The stud farm

Adjoining the house, it can welcome travelling guests and their horses. It is a reminder that the region does not only have a maritime tradition that dates back to antiquity. It is also a place where horse riding exists in its different forms: show-jumping, carriage driving and riding. Seeing the horses peacefully grazing in the green meadows will evoke other horizons for some, and will give peace of mind to all

A starting point to go hiking, bike riding or horseback riding.

The southern part of the property is100 meters above sea level. From here, you will have a panoramic view of the Gulf of Morbihan. Several hiking trails converge on Coët Bihan. They will enable you to access the Camp de César, the Mangolérian site and many other places in the Vannes hinterland.

What is a longère ?

A longère is defined in Brittany as a rural stone construction, mainly built of granite, covered with a thatch roof for the oldest parts and a slate roof for more recent ones. It consists of several sections in a row. Some of them accommodated the family and household, and others, the farm animals and materials. Some longères can be up to 40 meters long. It is difficult to know exactly when a longère was built because they were often built over several generations, sometimes over two or three centuries, mostly between the 17th century, which was the golden age of Brittany, and the beginning of the 20th century. The construction also depended on the financial means, the growth of the family and the expansion of the estate.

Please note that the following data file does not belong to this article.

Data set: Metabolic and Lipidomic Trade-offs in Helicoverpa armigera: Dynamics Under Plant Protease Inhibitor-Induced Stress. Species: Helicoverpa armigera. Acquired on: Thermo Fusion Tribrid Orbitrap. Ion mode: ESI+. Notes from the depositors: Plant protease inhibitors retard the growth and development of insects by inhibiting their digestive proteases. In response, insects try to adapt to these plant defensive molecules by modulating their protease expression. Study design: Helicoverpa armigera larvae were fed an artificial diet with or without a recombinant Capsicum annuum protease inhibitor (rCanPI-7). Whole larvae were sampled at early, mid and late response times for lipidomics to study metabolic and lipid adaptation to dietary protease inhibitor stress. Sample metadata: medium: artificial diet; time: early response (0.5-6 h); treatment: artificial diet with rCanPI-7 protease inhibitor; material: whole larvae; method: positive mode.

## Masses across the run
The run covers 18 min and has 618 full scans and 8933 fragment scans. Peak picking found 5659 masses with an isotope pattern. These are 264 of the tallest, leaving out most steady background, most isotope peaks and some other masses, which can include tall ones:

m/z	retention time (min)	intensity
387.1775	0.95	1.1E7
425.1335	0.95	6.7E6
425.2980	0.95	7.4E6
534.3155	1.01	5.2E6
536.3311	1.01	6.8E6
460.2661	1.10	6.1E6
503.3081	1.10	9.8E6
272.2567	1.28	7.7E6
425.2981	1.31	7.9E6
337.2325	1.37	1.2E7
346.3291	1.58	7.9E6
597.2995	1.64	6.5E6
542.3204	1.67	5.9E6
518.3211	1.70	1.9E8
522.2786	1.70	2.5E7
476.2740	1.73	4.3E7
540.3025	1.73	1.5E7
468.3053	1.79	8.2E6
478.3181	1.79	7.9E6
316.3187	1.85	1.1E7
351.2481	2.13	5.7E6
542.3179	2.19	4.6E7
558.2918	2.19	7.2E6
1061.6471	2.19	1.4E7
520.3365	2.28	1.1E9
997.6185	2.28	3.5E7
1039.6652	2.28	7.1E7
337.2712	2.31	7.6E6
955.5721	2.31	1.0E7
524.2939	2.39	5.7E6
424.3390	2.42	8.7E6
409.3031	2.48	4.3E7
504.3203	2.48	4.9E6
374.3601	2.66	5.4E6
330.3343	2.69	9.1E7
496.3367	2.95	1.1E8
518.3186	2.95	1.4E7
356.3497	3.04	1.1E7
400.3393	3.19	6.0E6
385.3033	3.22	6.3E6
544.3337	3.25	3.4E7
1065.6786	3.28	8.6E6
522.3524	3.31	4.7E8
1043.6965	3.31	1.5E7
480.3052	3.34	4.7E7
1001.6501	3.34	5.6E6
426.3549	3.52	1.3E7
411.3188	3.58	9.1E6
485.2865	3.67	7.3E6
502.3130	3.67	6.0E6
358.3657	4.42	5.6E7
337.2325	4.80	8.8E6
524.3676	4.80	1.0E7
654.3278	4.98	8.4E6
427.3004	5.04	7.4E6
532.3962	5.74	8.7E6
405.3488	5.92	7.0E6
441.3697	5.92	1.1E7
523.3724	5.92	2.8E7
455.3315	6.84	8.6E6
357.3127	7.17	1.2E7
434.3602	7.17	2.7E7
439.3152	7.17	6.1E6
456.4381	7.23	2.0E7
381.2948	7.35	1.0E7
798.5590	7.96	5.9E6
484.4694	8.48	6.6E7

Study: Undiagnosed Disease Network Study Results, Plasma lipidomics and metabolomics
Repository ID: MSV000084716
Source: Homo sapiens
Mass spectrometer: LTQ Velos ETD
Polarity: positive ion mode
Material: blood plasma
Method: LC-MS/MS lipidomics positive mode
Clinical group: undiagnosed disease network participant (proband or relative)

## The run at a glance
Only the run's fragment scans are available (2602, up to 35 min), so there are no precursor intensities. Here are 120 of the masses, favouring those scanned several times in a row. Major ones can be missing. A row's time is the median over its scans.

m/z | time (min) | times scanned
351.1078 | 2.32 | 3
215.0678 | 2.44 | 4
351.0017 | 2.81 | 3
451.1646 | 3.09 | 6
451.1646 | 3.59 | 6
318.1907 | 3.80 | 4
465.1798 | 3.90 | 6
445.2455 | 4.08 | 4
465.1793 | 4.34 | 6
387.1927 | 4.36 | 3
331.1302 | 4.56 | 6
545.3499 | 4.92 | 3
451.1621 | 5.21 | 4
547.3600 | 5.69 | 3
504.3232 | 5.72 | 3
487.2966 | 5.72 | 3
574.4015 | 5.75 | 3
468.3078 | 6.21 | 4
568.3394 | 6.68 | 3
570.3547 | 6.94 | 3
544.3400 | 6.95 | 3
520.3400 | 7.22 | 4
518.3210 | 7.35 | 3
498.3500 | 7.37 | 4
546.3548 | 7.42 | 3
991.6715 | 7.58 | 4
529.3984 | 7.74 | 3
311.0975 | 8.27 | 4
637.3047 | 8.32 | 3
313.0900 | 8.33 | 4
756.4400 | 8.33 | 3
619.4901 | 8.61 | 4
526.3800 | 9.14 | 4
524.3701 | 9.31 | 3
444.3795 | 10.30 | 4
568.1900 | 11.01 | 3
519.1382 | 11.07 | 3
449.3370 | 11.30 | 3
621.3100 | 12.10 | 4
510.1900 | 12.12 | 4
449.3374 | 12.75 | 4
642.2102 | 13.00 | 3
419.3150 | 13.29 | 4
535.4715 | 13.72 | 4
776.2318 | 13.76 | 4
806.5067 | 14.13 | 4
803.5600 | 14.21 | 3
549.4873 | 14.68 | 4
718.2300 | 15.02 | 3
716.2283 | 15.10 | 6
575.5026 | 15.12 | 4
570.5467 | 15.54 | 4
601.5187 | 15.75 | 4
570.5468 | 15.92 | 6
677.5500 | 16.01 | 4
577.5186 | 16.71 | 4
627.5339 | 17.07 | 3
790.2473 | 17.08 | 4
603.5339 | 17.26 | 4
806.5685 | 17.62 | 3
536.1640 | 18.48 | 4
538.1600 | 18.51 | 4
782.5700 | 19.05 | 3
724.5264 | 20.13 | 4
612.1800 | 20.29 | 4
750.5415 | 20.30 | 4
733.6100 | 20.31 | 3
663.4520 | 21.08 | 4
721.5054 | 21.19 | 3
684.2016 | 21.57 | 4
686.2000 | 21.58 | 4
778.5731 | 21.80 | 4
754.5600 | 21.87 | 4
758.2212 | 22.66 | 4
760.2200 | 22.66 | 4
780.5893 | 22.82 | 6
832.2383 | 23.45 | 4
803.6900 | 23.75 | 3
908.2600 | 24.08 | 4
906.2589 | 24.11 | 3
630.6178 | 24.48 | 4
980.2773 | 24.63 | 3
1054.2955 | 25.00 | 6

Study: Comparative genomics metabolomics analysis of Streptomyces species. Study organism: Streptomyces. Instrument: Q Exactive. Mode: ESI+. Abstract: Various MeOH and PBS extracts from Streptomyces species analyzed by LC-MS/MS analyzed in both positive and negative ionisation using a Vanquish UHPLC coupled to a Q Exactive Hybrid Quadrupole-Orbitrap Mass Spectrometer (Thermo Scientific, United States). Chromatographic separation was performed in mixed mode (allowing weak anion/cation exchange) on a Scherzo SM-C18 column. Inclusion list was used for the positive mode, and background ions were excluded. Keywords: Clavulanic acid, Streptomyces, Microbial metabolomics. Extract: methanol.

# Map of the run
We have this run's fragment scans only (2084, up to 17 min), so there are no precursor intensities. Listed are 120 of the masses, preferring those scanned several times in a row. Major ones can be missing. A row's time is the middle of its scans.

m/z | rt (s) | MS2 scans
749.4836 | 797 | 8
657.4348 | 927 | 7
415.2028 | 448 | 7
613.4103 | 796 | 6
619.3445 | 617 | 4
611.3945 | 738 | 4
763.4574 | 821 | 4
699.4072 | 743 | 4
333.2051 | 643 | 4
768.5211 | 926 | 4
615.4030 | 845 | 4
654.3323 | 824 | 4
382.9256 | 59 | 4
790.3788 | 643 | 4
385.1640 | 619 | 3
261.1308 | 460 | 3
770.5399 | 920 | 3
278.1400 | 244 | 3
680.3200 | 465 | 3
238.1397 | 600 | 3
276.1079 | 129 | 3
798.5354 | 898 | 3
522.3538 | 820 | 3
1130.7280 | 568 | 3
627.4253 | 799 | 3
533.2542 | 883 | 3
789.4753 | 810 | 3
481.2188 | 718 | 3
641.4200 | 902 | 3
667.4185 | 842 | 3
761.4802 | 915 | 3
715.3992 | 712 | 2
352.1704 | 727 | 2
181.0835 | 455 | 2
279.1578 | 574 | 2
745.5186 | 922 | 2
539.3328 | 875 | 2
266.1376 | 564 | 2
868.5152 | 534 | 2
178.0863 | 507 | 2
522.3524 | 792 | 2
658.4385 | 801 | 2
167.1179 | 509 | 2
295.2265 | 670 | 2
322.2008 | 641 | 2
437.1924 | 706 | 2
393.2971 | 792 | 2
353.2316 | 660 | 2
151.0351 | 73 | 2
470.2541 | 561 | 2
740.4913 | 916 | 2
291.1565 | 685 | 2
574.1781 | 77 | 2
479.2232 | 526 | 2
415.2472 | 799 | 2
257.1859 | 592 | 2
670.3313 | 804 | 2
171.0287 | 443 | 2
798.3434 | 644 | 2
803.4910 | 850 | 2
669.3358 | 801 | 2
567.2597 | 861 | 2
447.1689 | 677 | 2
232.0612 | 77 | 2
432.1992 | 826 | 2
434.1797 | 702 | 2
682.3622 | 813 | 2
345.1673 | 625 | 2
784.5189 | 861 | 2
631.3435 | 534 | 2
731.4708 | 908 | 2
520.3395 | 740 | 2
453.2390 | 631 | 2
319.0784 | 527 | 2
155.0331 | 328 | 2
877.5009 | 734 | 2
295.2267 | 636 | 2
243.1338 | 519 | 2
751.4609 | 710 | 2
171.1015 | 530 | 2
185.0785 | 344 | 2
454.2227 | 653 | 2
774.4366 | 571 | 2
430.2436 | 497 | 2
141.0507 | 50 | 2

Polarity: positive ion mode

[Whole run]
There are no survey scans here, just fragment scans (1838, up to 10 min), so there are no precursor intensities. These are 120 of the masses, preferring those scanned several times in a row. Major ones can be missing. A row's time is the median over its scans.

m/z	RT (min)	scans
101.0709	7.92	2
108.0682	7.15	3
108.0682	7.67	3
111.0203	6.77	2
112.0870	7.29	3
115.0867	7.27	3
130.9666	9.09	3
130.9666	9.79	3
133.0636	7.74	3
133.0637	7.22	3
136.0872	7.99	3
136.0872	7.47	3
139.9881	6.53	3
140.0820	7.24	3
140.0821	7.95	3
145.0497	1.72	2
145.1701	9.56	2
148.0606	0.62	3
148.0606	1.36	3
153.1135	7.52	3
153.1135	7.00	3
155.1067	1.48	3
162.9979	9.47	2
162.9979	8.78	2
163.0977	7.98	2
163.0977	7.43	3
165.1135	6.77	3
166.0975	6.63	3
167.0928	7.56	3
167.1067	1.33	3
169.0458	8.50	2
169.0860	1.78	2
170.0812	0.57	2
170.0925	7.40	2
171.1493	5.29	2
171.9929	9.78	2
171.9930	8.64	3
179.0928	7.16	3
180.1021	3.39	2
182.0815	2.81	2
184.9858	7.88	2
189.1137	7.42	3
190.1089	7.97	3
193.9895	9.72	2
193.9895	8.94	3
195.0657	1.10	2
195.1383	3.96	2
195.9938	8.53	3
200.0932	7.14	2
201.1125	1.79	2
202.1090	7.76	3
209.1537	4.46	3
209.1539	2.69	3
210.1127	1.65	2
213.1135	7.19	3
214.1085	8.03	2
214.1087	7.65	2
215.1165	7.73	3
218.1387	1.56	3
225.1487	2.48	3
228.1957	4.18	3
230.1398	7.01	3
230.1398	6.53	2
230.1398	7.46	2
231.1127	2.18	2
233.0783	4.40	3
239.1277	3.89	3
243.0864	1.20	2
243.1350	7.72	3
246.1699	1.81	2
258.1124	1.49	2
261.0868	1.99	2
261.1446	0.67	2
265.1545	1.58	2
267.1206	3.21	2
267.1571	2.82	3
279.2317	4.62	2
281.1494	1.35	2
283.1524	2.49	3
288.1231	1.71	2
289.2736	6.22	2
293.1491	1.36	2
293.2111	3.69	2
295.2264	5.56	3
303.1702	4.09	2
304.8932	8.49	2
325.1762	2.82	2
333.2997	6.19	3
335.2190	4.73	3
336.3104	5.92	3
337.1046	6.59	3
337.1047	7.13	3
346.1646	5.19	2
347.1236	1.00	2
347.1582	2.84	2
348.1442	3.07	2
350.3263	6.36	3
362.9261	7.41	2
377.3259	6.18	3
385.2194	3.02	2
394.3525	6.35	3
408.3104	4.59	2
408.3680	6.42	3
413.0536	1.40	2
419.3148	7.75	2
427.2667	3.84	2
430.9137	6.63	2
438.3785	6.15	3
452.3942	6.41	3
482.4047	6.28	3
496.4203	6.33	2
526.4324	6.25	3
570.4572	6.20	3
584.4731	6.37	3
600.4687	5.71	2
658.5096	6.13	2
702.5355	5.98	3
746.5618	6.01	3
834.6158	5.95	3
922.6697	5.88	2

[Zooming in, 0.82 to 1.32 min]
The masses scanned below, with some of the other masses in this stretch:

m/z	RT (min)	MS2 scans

Building while assuring continuity

The different sections of the building incorporate architectural elements that give clues to their age. However, there are traps because existing parts were often modified as is still the case today with elements such as carvings, lintels, and door or window jambs. They can get moved from one place to another in the same building, be cut or carved on the spot or be transferred from ancient residences of the area. Indeed, many castles, manors, mills, or even religious buildings were broken up, abandoned, destroyed or burnt down because of wars or the Revolution. It was not rare to see such buildings being turned into quarries where people would help themselves to cut stones.

Manors in Brittany

Brittany counted up to twelve thousand manors, that is up to fifty or more per town. Some of them constituted huge stone reserves to build longères or new manors. It can happen that we find elements of a castle or a manor dozens of kilometers away from their original location. This is why our longères can sometimes seem to be architectural patchworks, even if there is a kind of coherence in the whole.

Coët Bihan’s longère